Rigid social and economic forces, not the absence of family values, threaten a vibrant family and work life for all Americans, New York University sociologist Kathleen Gerson concludes in her new book, The Unfinished Revolution: How a New Generation is Reshaping Family, Work, and Gender in America (Oxford University Press). Gerson’s work also observes that while the current recession has produced significant economic uncertainty in the United States, underlying these circumstances are deep-seated social and cultural, as well as economic, shifts that have been building for decades.
Despite the entrance of women into the workforce and the blurring of once clearly defined gender boundaries, men and women live in a world where the demands of balancing parenting and work, autonomy and commitment, time and money are left largely unresolved. In The Unfinished Revolution, Gerson finds that while an overwhelming majority of young men and women want-and need-more flexible and egalitarian forms of working and caretaking if they are to successfully blend love and work in the 21st century, today’s social and economic realities remain based on traditional-and now obsolete-distinctions between breadwinning and caretaking.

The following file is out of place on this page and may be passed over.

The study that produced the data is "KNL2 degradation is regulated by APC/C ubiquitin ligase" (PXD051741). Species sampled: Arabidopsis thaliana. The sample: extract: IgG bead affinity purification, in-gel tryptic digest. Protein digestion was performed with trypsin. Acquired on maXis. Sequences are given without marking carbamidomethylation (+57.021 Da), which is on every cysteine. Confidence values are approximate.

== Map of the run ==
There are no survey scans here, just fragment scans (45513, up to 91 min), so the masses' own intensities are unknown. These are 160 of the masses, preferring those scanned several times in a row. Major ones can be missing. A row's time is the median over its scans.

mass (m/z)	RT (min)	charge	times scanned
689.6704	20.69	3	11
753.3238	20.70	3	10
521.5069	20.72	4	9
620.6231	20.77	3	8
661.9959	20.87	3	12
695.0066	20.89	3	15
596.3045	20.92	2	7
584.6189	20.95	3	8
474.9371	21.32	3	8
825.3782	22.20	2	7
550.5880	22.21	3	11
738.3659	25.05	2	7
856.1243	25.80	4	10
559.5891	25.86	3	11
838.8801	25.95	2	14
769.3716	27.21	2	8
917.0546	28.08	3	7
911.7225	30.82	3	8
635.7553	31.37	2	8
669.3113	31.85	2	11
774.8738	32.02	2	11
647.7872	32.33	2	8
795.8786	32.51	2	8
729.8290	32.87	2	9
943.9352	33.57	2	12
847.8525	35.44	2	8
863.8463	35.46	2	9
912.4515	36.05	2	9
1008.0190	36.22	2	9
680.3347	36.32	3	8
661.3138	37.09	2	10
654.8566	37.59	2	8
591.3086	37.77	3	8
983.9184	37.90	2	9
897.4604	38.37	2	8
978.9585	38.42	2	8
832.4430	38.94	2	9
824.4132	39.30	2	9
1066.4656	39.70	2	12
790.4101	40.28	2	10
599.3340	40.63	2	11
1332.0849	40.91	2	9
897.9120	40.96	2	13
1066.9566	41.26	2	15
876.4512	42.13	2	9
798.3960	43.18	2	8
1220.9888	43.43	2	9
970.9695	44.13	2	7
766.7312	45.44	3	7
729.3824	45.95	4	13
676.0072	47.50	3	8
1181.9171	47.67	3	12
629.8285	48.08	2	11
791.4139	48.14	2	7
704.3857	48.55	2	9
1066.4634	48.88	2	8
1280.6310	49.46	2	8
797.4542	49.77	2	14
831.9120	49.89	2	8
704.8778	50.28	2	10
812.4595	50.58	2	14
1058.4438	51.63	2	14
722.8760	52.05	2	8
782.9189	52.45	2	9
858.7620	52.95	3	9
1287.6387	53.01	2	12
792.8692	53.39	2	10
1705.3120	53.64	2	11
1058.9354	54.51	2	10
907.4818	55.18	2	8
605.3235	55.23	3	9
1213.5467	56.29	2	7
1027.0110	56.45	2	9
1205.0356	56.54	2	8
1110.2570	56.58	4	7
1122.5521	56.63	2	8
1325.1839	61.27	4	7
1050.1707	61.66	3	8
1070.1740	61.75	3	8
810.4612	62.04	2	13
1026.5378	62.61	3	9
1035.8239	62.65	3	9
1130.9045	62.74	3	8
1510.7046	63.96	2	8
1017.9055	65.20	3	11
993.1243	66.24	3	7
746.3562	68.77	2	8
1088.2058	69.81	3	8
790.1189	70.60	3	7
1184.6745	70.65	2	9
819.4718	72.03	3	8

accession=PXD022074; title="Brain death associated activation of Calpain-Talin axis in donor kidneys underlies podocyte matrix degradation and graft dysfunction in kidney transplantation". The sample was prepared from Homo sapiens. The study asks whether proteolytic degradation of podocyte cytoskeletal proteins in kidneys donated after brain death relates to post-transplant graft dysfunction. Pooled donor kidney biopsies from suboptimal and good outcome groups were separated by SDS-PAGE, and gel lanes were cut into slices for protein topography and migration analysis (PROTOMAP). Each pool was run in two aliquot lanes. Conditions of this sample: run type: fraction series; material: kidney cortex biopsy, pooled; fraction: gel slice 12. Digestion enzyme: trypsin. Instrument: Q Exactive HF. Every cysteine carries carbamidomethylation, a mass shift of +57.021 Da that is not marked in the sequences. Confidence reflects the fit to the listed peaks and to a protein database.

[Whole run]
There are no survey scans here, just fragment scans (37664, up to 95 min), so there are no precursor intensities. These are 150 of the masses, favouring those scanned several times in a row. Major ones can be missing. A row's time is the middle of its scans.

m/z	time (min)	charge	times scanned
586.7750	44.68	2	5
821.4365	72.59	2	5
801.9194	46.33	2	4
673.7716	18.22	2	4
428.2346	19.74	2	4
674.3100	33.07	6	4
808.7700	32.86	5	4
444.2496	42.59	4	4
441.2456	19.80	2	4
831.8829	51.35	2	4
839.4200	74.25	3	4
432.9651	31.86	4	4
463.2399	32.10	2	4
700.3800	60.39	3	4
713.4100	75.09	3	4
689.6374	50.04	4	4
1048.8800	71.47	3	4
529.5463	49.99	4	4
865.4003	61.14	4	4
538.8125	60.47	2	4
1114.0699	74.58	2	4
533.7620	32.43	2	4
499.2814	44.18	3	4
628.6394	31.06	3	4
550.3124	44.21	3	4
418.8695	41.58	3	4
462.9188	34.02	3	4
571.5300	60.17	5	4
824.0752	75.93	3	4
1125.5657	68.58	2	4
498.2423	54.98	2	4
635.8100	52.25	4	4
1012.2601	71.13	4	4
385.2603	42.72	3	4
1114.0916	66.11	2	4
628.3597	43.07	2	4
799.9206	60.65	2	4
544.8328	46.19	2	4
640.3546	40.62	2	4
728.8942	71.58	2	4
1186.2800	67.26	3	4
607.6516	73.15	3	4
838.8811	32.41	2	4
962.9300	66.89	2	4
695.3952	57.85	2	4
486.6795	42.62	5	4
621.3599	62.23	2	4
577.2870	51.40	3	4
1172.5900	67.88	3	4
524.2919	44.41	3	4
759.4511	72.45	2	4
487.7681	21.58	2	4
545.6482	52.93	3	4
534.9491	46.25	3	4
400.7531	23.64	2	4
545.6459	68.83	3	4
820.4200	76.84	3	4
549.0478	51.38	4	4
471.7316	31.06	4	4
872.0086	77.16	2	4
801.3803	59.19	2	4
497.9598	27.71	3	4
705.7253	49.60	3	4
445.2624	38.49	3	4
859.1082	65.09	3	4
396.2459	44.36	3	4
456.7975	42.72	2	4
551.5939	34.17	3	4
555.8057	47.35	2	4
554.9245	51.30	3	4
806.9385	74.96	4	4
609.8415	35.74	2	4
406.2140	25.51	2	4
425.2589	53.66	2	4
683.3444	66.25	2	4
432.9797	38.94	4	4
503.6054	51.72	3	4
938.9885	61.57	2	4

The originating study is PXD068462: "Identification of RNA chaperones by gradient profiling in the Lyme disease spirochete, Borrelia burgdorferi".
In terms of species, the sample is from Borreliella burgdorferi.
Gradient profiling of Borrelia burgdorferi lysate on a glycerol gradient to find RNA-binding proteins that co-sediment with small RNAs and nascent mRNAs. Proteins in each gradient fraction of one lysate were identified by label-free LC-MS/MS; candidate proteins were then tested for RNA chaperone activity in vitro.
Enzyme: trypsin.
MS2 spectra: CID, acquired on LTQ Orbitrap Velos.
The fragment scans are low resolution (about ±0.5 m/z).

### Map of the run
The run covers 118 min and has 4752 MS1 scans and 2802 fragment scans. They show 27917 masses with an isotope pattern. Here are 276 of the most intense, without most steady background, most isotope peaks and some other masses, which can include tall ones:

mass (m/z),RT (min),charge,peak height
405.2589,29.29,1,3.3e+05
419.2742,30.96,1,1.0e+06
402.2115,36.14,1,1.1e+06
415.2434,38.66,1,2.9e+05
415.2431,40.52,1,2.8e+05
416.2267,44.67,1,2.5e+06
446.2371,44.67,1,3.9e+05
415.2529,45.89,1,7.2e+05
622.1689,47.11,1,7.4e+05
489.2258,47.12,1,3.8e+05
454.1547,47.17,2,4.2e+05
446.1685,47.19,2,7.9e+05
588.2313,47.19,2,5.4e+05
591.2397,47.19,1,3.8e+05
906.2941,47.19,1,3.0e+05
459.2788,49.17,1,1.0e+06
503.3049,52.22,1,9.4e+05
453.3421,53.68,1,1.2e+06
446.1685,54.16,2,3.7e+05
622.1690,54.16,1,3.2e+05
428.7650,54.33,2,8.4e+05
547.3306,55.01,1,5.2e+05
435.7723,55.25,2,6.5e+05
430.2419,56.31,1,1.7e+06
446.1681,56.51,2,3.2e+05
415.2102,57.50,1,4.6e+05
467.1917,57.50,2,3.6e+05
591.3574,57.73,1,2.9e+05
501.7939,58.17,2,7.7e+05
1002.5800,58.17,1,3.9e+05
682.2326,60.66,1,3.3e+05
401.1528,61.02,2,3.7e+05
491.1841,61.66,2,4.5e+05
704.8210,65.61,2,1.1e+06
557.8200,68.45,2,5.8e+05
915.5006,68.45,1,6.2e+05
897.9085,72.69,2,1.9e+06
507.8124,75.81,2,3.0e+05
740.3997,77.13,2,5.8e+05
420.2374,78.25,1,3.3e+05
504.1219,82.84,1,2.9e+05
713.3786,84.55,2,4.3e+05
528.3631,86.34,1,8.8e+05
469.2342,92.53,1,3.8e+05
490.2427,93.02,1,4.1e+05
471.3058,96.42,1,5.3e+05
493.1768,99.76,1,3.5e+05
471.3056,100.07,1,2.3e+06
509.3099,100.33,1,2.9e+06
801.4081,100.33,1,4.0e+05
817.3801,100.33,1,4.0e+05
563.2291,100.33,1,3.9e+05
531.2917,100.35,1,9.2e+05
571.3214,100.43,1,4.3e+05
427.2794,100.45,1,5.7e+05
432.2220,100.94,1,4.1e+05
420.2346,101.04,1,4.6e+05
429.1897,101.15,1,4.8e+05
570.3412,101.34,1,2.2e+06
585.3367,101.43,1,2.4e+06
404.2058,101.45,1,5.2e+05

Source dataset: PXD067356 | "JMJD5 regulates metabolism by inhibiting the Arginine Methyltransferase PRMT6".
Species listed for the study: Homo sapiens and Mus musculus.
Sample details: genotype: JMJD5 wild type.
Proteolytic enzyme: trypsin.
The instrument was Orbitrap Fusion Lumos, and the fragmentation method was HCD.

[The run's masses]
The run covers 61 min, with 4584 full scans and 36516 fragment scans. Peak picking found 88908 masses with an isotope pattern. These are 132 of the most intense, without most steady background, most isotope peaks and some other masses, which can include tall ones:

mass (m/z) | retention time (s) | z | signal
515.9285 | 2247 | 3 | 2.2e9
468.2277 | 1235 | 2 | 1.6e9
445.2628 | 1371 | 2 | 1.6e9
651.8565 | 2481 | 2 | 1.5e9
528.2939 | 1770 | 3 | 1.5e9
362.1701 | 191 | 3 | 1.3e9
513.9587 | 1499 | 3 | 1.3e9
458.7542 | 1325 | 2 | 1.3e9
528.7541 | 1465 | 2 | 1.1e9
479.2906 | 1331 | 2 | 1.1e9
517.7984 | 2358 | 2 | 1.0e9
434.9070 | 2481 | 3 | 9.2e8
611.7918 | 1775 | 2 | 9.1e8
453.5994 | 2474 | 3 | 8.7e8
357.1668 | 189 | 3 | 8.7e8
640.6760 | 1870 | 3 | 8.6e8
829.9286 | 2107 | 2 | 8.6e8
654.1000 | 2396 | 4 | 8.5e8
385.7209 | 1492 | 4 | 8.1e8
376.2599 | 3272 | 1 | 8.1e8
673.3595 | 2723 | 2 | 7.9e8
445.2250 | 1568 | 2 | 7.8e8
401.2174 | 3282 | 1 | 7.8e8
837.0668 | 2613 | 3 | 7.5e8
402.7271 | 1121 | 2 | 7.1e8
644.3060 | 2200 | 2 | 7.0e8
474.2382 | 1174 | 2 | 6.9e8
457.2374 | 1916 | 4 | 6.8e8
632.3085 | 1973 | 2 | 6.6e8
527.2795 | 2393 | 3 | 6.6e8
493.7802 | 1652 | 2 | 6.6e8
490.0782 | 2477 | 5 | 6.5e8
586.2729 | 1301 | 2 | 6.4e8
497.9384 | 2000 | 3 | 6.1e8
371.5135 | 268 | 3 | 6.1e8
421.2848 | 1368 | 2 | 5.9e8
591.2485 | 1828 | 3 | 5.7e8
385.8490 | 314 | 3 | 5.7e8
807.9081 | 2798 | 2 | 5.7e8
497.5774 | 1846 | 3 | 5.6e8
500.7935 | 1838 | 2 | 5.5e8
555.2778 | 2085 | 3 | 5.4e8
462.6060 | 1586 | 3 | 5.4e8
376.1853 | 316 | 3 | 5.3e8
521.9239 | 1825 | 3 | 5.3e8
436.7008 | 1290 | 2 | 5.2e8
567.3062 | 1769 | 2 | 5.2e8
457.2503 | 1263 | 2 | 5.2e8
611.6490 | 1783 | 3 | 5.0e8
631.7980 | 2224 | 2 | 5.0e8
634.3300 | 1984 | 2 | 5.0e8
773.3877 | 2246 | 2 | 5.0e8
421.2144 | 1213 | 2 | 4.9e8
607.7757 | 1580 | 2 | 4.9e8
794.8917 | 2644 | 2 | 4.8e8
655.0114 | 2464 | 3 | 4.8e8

This “equity vacuum” has consequences, Gerson concludes, with men and women developing conflicting strategies-women stressing self-reliance and men seeking a new traditionalism. She argues that whether one decides to give in to traditionally imbalanced relationships or to avoid marriage completely, these approaches are second-best responses-not personal preferences or inherent attributes.
Gerson’s previous works include: The Time Divide: Work, Family, and Gender Inequality, a co-authored volume; No Man’s Land: Men’s Changing Commitments to Family and Work; and Hard Choices: How Women Decide About Work, Career, and Motherhood.